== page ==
Do you ever feel like this?

I’ve blogged in the past about the fact that we are part ape and part bee.  Not just you and me, but humans in general.  It’s the theory of author and social scientist Jonathan Haidt who says that whilst deep down we are still pack animals, social creatures who need affirmation from our leader, we are also bee like.   Bees work for a common cause, not just for individual recognition.  They don’t compete with each other within the hive.  The hive works together to make honey and ensure the survival of the next generation.

So the ape part of us needs recognition from our boss, the bee part of us loves collaborating to build great stuff.

The ape part of us is more nuanced than you might first think too.  It isn’t just about a top ape conferring credit on the humbler parts of the team.  Apes really care about fairness and about working together too.

Frans de Waal was a professor of primate behaviour at Emory University in Georgia, who died this March.  Till his work in the mid-seventies the prevailing theory about chimps was that the most powerful chimp became the leader, and that their community was based around violence, aggression and selfishness.

But de Waal noticed two young chimps fighting until one won, and the other lost, and retreated to a high branch.  Then de Waal saw something that astonished him and the scientific community at the time.  One held out his hand to the other as if to seek reconciliation.  In a minute they had swung down to the same part of the tree, embraced and kissed.

He rewrote the science beliefs of his era with this and hundreds of experiments and lots of data. According to his obituary in the Economist he passionately believed that it would be good for humanity if “he could convince people that their better instincts – altruism, co-operation, peacemaking – were as innate as violence and competition.”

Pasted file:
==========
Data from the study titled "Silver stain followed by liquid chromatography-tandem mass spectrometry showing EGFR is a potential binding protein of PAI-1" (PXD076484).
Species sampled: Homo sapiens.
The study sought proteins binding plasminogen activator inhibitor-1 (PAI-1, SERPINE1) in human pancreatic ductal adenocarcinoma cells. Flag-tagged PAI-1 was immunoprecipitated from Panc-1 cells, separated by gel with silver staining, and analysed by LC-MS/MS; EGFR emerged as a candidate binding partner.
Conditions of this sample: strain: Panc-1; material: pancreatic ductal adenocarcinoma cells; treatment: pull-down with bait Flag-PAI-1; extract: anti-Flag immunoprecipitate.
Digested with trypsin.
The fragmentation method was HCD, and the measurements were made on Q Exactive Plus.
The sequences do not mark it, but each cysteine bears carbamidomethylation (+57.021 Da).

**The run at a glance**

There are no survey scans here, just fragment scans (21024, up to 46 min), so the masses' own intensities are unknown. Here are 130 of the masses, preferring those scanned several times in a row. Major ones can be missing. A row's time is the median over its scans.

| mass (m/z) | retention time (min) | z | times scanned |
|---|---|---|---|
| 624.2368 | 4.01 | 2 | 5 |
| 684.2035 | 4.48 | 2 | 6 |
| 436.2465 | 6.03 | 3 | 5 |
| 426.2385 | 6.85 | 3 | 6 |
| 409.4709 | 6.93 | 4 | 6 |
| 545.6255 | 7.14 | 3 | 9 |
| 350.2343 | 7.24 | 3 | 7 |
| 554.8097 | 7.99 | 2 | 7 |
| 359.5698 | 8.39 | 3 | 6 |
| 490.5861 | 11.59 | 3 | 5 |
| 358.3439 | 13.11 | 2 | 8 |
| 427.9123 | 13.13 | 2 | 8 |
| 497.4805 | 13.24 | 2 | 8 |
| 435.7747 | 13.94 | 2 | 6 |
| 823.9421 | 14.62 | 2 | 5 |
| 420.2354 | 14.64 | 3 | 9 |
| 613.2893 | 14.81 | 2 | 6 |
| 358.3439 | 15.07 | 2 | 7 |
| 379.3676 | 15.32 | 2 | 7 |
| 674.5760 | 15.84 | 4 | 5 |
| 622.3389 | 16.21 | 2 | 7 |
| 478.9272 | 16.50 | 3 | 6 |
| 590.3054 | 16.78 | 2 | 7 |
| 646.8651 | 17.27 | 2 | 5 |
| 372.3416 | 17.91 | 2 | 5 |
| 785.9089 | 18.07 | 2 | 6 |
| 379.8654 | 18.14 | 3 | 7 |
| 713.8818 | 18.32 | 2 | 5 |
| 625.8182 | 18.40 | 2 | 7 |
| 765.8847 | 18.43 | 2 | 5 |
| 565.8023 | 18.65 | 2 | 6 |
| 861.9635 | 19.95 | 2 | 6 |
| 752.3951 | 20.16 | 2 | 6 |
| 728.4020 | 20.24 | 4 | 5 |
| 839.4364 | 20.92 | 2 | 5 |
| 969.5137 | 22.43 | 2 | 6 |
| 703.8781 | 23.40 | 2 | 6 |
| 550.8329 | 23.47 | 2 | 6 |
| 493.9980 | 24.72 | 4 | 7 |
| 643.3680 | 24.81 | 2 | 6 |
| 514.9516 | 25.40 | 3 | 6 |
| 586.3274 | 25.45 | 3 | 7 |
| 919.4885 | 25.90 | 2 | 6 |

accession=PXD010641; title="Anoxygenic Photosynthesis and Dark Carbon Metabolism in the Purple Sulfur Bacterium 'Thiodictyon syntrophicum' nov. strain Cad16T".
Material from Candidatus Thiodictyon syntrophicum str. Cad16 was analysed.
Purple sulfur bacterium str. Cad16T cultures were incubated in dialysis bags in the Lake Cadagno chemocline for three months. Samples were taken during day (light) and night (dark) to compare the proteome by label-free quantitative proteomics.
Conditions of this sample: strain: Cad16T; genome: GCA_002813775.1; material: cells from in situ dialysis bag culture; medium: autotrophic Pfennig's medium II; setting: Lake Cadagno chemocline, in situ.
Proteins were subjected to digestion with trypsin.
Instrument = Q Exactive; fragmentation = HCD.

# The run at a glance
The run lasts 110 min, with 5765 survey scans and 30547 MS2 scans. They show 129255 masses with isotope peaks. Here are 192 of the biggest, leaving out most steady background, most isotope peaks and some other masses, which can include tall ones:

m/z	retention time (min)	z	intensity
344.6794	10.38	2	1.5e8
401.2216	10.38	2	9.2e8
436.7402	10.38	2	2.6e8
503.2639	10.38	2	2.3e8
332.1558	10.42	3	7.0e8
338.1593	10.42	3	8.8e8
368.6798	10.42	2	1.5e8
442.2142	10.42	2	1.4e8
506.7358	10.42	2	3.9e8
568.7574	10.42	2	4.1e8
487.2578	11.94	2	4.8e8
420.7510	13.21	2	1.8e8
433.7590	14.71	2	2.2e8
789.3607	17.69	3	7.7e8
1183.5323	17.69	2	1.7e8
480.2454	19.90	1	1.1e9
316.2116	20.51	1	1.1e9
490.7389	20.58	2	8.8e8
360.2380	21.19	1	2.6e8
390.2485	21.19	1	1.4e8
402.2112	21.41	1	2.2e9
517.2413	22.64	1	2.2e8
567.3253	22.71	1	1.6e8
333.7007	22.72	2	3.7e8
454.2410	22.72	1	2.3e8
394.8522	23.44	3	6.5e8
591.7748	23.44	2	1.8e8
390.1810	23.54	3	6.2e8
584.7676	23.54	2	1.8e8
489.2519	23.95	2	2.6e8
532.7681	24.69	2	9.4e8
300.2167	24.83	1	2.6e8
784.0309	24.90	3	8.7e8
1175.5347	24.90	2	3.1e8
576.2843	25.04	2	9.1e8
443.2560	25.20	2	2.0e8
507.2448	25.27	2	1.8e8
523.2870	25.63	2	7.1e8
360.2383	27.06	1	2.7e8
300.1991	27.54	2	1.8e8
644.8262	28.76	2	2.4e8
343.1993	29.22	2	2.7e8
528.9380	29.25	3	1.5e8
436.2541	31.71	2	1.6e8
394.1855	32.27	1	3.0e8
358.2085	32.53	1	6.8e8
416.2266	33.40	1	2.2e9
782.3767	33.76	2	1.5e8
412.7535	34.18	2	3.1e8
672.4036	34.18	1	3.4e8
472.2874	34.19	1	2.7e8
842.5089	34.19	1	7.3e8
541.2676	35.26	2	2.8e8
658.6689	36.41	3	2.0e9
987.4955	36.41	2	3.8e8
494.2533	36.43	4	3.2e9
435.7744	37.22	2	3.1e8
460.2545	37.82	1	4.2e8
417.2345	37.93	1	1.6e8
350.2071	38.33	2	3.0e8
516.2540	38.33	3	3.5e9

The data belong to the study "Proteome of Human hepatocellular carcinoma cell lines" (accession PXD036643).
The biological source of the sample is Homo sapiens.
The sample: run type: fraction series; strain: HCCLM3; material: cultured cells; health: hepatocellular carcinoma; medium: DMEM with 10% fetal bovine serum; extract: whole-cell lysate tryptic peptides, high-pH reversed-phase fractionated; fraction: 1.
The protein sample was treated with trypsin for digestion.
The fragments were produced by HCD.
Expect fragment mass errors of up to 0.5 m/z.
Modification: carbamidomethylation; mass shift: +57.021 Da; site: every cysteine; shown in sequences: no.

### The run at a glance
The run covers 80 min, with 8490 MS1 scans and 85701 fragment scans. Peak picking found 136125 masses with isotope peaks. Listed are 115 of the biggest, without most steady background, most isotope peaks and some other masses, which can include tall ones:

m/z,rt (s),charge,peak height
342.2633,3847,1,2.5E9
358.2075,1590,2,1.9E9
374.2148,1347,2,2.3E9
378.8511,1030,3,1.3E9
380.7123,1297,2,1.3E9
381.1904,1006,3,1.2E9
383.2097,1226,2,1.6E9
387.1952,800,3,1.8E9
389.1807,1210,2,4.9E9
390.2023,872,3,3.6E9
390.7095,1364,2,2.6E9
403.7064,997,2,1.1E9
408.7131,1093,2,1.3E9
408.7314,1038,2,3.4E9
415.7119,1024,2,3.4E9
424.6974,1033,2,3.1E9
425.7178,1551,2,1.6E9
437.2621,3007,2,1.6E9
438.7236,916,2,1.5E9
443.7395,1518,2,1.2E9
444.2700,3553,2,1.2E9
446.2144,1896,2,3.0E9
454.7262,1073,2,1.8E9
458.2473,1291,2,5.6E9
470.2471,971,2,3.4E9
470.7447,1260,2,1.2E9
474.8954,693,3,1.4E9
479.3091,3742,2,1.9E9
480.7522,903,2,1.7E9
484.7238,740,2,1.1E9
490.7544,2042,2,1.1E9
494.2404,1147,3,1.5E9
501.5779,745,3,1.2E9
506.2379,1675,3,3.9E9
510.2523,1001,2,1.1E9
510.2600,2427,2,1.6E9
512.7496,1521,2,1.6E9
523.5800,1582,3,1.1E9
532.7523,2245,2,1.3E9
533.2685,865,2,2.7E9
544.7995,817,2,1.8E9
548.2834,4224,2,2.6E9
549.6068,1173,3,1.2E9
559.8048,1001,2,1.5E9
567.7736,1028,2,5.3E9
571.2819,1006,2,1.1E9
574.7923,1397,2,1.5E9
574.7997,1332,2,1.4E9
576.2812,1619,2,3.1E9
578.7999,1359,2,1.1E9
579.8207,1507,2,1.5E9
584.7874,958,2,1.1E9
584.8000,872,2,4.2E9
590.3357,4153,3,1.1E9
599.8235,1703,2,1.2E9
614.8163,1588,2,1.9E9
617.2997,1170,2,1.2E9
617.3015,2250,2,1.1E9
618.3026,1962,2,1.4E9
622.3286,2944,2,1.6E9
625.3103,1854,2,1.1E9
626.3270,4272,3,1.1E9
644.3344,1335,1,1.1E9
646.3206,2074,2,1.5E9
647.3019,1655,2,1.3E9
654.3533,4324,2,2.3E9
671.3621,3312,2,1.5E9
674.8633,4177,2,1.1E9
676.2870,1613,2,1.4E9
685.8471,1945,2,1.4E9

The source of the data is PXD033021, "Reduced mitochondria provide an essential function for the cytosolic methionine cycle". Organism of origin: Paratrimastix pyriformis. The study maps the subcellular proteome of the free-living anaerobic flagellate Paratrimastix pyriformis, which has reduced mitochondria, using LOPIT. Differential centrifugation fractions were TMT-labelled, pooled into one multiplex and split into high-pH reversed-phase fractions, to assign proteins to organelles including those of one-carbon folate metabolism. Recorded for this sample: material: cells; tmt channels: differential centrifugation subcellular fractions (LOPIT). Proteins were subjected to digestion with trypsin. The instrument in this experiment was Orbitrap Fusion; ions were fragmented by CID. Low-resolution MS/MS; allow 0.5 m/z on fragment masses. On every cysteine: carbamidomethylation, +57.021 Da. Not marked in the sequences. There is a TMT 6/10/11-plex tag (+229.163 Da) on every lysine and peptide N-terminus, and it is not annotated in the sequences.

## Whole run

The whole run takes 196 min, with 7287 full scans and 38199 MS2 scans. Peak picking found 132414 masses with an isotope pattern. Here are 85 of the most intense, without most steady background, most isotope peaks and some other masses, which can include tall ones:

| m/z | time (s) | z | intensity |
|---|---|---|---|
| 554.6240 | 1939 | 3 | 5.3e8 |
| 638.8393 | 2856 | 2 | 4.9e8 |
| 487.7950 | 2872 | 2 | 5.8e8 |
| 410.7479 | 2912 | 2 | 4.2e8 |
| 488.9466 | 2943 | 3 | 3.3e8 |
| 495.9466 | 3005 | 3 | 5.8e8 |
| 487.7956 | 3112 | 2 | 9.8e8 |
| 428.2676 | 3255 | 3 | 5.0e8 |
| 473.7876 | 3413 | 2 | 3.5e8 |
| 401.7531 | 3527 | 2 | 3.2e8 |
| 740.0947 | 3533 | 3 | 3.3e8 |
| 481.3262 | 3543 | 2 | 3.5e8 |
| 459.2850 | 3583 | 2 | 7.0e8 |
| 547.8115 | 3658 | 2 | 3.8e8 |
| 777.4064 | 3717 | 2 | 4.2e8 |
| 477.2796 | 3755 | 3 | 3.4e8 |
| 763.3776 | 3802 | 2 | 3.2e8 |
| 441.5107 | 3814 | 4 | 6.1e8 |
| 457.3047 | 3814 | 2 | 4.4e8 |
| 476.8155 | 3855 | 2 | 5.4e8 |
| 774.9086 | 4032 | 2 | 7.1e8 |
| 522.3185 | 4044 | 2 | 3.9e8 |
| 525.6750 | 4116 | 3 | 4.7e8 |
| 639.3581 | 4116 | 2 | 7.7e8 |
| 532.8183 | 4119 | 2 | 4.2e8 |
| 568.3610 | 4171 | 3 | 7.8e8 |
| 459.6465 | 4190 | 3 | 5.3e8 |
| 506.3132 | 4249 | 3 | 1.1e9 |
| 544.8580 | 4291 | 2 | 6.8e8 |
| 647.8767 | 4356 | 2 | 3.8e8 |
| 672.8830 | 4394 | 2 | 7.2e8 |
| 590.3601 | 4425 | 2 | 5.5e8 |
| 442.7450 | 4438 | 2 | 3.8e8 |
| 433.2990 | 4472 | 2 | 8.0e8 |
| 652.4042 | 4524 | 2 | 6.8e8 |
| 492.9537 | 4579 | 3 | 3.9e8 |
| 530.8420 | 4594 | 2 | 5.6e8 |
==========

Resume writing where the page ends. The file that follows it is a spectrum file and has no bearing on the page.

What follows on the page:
What is striking about his work is that fairness is crucial to harmony.  This video shows the striking experiment (which is admittedly upsetting because of the caged animals, so be warned) where two capuchins were put in adjacent cages and given the same task to do, to hand stones to the researcher.  At first, they got the same reward – a slice of cucumber.  Then one was rewarded with a grape instead.  When the other monkey noticed this it went wild, hurling the slice of cucumber out of the cage and shaking the bars. 

Transparent, and clear fairness in every workplace is crucial to harmony and productivity.  If you feel your boss has favourites, for reasons that aren’t clear it can make you miserable.  If you don’t know what to do to get into an inner circle that seems to exclude you then it will damage your ability to do great work.

Great leaders know this, and understand how to get the best out of their teams by ensuring that there is a clear light illuminating how things work around the place. 

When you are leading a team, remember the grape, and ensure that you are being completely fair with your praise, rewards and inner circle.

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